Okay it’s taken me a long time to figure this out. Like YEARS.
Every year, November rolls around and I’m super excited about doing NaNoWriMo (National Novel Writing Month). You write 50,000 words in 30 days and it’s a piece of cake, right? RIGHT! And I think to myself – wow, this will be a great way to start my new project/finish my project. This will be SO EASY!
November 1 shows up and I put it off. I’ll do it tomorrow, I think, because I’m still having a Halloween hangover from all the candy I ate and the wine I drank. What? You don’t drink wine on Halloween?
November 2. Let’s do this! Only to fizzle out and stare at a blank page.
November 3! I’m so doing this. NOT.
November 4…Ugh. I don’t want to write.
By the time Thanksgiving arrives, I have a viable excuse NOT to write. I have to cook, clean, get ready for Thanksgiving. Watch the Macy’s Thanksgiving Day Parade. Pet the cat.
All told, I had 18 no writing days during the month.
When I see it in on paper, that’s really depressing. I think begin a session of self-berating and continue to beat myself up about not writing/the book sucks/you name it.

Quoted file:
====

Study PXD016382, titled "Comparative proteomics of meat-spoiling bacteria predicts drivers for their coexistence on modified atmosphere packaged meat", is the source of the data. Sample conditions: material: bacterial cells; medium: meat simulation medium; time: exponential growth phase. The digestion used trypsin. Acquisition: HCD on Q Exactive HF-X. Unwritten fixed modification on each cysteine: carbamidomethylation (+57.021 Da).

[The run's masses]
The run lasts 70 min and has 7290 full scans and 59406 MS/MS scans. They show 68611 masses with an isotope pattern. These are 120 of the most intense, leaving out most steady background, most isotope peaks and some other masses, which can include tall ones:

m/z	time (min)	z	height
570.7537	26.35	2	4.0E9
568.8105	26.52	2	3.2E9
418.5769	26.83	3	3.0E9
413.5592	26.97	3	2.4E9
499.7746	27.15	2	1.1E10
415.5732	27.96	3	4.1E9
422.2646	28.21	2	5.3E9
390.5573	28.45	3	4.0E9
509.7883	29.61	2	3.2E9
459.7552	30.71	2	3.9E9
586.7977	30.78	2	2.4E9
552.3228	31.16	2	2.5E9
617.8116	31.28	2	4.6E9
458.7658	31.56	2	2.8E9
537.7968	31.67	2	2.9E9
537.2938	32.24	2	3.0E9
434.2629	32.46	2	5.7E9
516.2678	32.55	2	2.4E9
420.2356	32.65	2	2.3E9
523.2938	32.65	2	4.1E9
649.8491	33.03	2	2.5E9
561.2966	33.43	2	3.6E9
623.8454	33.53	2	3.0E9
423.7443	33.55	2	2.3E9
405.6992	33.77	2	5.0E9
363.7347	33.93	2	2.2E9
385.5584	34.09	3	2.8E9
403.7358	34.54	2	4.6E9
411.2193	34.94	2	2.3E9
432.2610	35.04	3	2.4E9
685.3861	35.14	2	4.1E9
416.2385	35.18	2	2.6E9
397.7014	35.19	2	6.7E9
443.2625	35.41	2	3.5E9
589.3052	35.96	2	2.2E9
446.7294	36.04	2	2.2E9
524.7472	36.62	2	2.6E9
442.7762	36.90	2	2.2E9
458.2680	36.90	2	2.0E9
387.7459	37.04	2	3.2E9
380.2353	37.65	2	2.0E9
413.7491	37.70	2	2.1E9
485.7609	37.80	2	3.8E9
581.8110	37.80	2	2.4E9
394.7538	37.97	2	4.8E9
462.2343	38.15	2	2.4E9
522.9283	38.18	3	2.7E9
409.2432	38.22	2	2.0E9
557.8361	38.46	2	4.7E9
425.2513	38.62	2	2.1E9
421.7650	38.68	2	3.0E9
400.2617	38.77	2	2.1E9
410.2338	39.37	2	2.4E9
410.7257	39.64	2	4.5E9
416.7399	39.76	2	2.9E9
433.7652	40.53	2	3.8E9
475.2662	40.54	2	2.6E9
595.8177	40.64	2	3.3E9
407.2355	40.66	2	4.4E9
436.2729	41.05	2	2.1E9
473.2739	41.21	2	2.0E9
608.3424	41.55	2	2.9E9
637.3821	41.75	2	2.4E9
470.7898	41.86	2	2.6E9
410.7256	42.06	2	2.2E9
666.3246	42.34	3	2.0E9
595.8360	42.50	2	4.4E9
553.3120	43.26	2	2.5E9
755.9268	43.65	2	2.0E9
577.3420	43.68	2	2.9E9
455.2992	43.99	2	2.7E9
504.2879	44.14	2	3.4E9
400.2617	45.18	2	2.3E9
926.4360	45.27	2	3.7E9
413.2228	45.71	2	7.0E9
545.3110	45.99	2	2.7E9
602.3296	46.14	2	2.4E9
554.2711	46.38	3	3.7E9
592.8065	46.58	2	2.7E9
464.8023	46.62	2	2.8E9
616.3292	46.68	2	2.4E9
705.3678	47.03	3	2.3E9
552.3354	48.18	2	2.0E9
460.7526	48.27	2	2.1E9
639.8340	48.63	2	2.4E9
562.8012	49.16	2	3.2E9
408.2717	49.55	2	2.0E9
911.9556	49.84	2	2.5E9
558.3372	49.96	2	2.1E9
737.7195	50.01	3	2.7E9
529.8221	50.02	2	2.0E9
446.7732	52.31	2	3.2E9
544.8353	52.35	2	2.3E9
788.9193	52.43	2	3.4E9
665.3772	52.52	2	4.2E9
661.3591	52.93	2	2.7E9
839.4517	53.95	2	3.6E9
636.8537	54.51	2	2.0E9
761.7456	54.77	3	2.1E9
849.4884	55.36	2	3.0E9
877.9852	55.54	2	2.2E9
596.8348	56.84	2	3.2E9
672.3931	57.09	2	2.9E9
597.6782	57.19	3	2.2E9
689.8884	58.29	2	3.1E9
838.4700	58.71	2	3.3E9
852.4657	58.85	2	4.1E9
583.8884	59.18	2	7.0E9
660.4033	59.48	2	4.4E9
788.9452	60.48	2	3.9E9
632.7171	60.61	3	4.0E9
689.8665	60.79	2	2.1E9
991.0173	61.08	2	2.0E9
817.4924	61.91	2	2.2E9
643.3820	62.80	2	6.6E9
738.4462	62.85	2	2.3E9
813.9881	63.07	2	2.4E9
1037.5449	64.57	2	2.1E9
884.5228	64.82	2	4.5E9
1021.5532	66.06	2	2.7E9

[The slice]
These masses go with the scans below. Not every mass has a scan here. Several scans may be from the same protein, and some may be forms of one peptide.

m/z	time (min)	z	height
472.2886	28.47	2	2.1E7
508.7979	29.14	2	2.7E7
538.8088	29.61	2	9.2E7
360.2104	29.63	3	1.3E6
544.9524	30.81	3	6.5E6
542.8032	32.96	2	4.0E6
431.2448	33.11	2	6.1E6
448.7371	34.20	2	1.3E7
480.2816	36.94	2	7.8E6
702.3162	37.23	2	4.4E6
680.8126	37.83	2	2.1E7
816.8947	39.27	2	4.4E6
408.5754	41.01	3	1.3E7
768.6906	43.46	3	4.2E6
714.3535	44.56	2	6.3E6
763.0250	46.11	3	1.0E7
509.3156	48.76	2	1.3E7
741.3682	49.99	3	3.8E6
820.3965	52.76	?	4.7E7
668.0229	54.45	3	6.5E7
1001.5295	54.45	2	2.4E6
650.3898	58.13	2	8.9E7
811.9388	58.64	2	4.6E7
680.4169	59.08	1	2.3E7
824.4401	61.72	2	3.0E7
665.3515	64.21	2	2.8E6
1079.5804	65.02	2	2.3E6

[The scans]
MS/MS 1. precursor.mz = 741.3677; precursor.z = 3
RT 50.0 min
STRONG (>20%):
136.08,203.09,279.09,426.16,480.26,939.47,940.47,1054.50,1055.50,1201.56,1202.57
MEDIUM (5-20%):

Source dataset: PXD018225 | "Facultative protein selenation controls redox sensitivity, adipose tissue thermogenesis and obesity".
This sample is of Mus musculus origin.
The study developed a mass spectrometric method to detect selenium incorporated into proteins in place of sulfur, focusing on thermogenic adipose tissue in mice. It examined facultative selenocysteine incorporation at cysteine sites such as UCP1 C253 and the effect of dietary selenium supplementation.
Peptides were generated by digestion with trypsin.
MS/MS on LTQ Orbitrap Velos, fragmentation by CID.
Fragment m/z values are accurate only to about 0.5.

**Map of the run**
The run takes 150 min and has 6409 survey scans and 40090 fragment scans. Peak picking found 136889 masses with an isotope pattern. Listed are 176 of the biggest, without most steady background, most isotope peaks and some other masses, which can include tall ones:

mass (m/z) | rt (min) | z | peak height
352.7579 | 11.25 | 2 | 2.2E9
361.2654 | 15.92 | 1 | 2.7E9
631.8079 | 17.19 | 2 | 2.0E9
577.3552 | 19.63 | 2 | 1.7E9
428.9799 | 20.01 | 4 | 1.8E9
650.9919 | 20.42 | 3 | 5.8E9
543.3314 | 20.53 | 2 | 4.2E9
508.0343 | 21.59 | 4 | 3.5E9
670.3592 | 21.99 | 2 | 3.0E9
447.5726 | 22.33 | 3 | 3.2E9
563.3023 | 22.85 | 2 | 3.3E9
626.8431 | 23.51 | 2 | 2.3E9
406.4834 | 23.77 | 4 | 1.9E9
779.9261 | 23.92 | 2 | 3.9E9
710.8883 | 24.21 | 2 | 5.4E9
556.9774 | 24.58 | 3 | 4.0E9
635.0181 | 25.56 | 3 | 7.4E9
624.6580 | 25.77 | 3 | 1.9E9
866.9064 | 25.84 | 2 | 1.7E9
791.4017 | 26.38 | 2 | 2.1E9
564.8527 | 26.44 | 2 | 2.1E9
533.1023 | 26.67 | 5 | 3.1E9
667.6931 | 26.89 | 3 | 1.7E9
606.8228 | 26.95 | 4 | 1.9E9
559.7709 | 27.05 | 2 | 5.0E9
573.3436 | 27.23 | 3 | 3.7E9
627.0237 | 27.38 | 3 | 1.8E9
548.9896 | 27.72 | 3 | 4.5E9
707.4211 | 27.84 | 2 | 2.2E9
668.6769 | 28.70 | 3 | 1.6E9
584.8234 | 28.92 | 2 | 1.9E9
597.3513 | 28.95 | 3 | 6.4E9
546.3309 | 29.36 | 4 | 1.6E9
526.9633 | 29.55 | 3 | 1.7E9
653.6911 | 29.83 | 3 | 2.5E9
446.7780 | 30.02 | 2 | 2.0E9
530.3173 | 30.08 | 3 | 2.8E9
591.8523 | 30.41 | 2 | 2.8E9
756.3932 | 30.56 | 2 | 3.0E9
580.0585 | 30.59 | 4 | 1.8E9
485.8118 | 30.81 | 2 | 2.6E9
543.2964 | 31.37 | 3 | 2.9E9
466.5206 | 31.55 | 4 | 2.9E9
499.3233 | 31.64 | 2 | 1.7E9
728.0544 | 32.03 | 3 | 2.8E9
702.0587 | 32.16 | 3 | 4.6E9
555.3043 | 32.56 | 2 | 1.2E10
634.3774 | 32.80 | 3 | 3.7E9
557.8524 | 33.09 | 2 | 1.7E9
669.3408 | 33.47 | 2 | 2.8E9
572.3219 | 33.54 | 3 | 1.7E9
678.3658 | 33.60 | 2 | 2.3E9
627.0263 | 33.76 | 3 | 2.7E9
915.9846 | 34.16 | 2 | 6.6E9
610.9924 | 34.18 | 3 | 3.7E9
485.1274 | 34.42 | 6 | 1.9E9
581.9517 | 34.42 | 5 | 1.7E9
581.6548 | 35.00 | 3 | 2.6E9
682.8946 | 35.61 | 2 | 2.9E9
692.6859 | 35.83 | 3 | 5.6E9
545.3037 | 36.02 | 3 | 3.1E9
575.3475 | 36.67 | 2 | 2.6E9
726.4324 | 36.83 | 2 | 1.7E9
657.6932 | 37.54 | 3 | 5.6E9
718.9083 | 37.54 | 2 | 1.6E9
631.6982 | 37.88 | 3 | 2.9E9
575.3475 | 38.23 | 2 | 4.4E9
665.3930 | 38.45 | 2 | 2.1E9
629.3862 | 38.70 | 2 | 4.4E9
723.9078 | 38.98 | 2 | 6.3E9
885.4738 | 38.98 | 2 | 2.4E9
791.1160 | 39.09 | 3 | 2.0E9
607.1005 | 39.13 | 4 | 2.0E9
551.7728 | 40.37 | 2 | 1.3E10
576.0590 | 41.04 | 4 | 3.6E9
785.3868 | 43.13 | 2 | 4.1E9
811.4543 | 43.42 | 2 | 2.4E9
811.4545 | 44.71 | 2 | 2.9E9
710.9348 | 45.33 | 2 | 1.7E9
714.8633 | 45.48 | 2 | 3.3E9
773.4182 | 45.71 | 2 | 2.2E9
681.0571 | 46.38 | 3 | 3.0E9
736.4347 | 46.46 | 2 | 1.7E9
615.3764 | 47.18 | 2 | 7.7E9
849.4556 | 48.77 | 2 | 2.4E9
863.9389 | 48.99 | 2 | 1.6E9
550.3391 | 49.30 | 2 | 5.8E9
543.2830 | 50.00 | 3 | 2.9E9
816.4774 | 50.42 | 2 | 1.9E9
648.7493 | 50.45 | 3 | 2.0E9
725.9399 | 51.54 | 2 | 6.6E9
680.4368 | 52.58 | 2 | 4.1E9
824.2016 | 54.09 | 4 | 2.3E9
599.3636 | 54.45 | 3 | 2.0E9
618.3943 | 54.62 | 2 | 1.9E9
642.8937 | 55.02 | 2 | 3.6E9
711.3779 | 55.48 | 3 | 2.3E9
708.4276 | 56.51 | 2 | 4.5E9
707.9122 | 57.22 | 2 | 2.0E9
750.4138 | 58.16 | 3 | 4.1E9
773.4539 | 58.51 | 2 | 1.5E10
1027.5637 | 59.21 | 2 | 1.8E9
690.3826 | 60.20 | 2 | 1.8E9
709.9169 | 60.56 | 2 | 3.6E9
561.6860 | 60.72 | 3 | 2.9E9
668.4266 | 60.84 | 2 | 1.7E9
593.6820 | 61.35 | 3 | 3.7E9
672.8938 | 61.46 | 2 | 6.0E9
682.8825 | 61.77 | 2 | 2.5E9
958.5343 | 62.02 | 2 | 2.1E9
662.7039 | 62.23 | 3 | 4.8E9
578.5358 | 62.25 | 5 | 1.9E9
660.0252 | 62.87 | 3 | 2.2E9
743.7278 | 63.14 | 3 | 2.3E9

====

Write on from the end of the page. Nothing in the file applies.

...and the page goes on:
I took a step back this year, though, and took a hard look at why I sabotage myself. It’s that knowing I have to write every day of the month thing. Even when I tell myself I don’t have to write every day, it still niggles at the back of my head that I HAVE TO WRITE EVERY DAY. And so, I don’t. And then I end up with 18 no-writing days and tell myself how absolute sucky I am and that I’m a failure.
I am so not a failure. I had a great holiday. I had time off from work where I got to do what I wanted. I spent time with family. That is not a failure! That is an accomplishment.
I think NaNo is a great tool for new writers who want to complete a novel. But for me, not a new writer, I don’t need that tool as much as I need to discipline myself and write the words that matter. Not the words that are just junk on the page. I’m not a perfectionist by any means, but I am the type of writer that has to go back and re-read the previous days’ work to get the creative juices flowing again. And sitting down to “barf” out the words doesn’t work for me. Plus, my books have grown a lot longer than 50k because I usually have a lot of story to tell.
I can’t write every day either; I write Monday through Friday. I typically do not write on the weekends because that’s reserved for the family and errands and weekend stuff.
I think the most important lesson is to know my process. I think the idea of NaNo puts too much pressure on me to allow the creativity to flow. That is NOT my process. Even though I adore the idea of getting that Winner badge, I don’t think it’s really something I need to achieve anymore to feel like a writer.
I already AM a writer.